BOSTON (Reuters) – Activist investors say telecommunications pioneer AT&T Inc won’t take their calls for its upcoming annual meeting, reinforcing their concerns that the shift of the gatherings to cyberspace due to the COVID-19 pandemic would restrict shareholder input.
FILE PHOTO: The company logo for AT&T is displayed on a screen on the floor at the New York Stock Exchange (NYSE) in New York, U.S., September 18, 2019. REUTERS/Brendan McDermid
The activists, including a retired AT&T employee and a high-profile private shareholder, both said AT&T rejected their efforts to present proxy resolutions at the April 24 event.
The meeting originally was to be held in Dallas and became one of hundreds changed to an online-only format since March to slow the spread of the coronavirus. The activists and several corporate governance specialists said it was the first time they knew of a company barring investors from introducing their resolutions in some manner.
The change could soften the edges of the gathering.
“I think they’re looking at this as an opportunity to have a shareholder meeting where they don’t have a lot of pushback,” said Jeff Rechenbach, a retired AT&T employee and union official in Cleveland. He had sponsored a resolution calling for the company to add an employee representative to its board.
AT&T spokesperson Daphne Avila said the company is asking the proponents of shareholder resolutions — three in total — to provide written comments to be read by management during the meeting.
“This approach will let us efficiently address the matters to be voted and then move on to additional content, specifically the CEO’s state of the business discussion and questions from shareholders,” she said. Like other shareholders, resolution proponents can submit questions ahead of time, she said.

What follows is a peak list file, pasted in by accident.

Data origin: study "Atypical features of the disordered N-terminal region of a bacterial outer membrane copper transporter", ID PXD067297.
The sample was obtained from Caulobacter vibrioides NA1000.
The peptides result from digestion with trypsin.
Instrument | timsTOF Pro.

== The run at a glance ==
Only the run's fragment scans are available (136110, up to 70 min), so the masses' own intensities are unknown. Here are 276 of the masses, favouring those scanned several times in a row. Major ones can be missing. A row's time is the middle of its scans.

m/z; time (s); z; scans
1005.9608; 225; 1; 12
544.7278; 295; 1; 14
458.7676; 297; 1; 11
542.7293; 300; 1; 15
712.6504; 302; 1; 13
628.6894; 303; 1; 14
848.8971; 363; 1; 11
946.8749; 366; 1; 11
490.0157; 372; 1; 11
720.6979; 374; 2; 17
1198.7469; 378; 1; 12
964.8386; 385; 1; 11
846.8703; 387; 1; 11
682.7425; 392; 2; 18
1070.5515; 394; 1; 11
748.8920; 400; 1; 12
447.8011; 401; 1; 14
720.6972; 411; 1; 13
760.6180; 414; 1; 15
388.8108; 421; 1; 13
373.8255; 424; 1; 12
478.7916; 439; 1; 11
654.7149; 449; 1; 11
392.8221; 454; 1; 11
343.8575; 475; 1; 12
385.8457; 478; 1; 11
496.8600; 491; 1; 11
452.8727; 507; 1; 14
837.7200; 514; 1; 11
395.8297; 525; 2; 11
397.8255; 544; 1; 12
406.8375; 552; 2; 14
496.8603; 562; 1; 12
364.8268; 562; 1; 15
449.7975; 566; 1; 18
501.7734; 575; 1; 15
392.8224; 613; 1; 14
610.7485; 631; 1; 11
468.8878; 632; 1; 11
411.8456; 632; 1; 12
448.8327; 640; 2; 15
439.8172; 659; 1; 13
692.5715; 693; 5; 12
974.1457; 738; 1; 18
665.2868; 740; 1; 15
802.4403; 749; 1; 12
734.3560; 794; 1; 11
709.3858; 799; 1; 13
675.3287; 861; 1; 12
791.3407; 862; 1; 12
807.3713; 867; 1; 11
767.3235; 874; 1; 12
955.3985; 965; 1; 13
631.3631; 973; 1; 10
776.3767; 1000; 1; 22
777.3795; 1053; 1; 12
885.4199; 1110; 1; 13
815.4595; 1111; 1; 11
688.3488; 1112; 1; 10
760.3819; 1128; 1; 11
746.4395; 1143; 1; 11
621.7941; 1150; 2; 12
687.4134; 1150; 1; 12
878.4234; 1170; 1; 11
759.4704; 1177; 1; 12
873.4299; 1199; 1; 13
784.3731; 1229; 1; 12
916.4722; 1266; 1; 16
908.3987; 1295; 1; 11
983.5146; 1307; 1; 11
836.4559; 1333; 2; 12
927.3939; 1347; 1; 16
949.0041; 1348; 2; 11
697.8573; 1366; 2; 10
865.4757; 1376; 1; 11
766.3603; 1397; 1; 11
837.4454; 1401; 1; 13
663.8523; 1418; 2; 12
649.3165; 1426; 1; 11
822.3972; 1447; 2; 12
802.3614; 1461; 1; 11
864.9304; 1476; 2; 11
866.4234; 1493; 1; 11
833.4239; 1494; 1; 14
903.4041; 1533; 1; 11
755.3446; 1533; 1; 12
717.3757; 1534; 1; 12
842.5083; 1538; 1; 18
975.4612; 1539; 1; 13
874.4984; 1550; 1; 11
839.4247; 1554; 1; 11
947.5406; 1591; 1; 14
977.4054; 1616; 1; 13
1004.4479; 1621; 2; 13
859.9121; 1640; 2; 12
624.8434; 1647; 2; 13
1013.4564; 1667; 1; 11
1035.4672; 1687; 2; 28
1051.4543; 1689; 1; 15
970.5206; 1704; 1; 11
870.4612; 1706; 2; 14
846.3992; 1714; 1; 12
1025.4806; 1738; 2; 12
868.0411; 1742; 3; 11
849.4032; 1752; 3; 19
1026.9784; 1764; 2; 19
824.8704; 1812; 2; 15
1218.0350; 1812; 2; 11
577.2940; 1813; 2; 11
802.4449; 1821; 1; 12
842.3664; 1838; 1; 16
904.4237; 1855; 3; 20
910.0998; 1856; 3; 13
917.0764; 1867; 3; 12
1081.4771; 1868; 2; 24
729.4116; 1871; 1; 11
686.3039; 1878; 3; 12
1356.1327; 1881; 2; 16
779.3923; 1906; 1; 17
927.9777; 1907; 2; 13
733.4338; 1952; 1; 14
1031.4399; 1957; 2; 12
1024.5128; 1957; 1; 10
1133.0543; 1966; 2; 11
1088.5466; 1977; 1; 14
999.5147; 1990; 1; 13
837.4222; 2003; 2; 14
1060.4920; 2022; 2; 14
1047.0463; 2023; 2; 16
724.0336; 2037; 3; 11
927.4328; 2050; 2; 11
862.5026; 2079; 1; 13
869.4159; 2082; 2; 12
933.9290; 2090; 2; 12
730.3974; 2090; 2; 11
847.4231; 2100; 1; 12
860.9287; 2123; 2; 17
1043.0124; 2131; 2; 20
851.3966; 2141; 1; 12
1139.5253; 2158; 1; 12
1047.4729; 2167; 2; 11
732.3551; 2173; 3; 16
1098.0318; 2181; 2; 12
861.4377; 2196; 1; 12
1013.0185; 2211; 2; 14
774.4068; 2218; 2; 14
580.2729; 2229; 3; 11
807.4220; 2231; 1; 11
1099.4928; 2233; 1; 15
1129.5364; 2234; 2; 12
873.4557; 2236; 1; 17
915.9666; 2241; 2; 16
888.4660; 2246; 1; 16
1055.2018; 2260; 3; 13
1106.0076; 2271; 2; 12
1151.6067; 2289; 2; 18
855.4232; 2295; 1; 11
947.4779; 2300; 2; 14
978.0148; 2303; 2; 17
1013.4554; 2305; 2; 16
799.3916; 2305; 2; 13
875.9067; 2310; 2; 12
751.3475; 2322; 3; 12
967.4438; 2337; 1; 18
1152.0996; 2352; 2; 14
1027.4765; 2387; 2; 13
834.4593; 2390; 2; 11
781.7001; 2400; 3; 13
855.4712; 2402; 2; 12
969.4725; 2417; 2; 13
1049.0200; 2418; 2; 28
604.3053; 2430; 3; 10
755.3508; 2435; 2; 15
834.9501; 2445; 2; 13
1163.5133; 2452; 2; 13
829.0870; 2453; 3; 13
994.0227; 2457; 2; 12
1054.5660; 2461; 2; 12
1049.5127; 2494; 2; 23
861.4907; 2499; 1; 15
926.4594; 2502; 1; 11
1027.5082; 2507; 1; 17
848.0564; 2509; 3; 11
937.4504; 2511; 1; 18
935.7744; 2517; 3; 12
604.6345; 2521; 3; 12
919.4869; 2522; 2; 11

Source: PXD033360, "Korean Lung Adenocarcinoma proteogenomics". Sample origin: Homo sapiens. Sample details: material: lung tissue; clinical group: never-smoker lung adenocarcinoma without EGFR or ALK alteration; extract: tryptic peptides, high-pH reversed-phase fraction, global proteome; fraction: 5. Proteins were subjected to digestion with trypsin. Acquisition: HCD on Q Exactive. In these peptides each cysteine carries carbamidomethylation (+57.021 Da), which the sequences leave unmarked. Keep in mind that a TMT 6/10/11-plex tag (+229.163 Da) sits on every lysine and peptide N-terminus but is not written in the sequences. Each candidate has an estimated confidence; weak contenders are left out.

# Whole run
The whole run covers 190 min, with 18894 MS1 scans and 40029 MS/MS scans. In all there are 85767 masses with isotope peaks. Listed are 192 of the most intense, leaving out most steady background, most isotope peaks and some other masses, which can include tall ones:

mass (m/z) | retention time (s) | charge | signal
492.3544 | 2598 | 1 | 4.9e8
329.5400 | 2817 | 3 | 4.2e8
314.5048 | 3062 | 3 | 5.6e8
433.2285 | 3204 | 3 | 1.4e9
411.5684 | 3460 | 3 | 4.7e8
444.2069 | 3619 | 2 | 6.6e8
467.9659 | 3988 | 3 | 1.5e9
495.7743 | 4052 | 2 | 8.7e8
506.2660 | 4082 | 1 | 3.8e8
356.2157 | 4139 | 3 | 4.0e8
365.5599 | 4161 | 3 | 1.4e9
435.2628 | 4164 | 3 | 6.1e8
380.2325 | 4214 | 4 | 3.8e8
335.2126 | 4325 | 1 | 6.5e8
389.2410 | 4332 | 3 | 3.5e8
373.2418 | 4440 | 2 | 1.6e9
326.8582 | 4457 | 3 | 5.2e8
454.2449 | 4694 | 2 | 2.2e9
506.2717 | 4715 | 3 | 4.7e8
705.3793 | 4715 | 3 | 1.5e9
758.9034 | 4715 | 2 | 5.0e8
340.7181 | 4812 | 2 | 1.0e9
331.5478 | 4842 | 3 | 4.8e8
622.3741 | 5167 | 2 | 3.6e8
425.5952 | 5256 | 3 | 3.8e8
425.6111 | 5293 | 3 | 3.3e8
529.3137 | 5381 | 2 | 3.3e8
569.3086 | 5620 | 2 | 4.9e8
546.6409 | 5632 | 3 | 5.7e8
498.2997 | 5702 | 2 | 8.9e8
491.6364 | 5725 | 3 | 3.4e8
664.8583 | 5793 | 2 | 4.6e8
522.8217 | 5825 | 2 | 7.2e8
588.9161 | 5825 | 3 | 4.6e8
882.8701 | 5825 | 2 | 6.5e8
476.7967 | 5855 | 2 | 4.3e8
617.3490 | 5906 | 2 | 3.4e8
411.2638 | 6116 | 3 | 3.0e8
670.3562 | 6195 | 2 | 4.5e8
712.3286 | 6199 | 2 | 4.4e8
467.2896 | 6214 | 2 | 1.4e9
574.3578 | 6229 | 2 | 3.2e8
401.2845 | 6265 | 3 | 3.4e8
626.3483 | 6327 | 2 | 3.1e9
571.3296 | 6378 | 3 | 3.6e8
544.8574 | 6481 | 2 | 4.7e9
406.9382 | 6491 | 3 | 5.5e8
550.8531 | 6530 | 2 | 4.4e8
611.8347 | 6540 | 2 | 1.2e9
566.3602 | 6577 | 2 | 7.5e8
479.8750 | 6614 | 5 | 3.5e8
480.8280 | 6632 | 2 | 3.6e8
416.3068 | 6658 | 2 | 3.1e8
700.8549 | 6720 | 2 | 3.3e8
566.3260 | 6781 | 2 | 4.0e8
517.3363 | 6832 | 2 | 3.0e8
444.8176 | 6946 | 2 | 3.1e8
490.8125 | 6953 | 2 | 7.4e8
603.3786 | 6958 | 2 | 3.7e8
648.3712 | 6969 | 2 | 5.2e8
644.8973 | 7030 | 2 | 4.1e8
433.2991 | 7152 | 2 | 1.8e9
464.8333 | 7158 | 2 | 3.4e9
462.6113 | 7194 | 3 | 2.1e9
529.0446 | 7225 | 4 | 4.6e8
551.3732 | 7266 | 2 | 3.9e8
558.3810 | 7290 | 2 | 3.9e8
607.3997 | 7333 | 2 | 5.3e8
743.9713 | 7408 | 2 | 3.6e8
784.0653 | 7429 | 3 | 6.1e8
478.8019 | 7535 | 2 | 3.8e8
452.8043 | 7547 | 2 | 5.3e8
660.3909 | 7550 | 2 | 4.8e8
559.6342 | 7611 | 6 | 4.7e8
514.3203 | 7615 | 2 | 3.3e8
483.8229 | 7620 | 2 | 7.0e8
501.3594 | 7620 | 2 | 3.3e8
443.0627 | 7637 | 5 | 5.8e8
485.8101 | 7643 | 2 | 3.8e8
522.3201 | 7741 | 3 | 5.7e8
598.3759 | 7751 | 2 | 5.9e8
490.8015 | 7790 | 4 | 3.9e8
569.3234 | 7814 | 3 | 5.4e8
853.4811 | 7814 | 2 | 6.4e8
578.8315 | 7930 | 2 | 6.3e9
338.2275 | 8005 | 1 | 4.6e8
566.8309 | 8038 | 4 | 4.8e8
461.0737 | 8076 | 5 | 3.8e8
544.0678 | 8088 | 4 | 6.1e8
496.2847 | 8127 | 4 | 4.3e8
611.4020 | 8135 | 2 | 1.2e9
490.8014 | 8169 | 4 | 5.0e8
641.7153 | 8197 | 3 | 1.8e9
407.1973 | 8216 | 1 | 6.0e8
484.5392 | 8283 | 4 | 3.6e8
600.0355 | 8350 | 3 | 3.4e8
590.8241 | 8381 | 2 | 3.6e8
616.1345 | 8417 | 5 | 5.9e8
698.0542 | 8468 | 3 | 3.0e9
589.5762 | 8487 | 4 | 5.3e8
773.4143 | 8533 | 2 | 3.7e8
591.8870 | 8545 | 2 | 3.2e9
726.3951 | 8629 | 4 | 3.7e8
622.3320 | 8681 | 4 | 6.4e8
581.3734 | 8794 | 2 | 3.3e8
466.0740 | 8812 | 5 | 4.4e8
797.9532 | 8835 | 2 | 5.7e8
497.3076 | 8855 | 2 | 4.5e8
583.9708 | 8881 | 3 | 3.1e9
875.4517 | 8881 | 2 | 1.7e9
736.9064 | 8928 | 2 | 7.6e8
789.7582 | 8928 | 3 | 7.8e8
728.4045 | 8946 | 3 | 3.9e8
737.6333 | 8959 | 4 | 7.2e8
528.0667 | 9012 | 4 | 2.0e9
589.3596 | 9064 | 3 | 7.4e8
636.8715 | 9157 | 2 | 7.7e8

AT&T’s event is an early example of the hundreds of U.S. corporate annual meetings shifted online this year in an effort to limit public gatherings that could spread the coronavirus.
Activists have long complained the online-only formats give companies the chance to stifle dissent, even as issues such as climate change draw more attention. One is John Chevedden, a prolific filer and backer of shareholder resolutions including one this year calling on AT&T to have an independent board chair.
Like Rechenbach, Chevedden got an email from AT&T on Tuesday indicating he would not have a chance to speak. Chevedden said he has had difficulties at other online meetings this year including at Goodyear Tire & Rubber Co, which cut him off as he spoke, and at Bank of New York Mellon Corp which did not take his questions.
“Companies are trying to take advantage of COVID-19 and silence voices,” Chevedden said.
Goodyear and BNY Mellon representatives declined to comment.
Guidance issued by the U.S. Securities and Exchange Commission as of April 7 notes a rule requiring shareholder proponents or their representatives to appear and present their proposals.
But given the current difficulties in attending meetings in person because of COVID-19 concerns, the guidance states, companies are encouraged “to provide shareholder proponents or their representatives with the ability to present their proposals through alternative means, such as by phone.”
An SEC spokeswoman declined further comment.
Reporting by Ross Kerber in Boston; Additional reporting by Arriana McLymore in Raleigh, N.C.; Editing by Daniel Wallis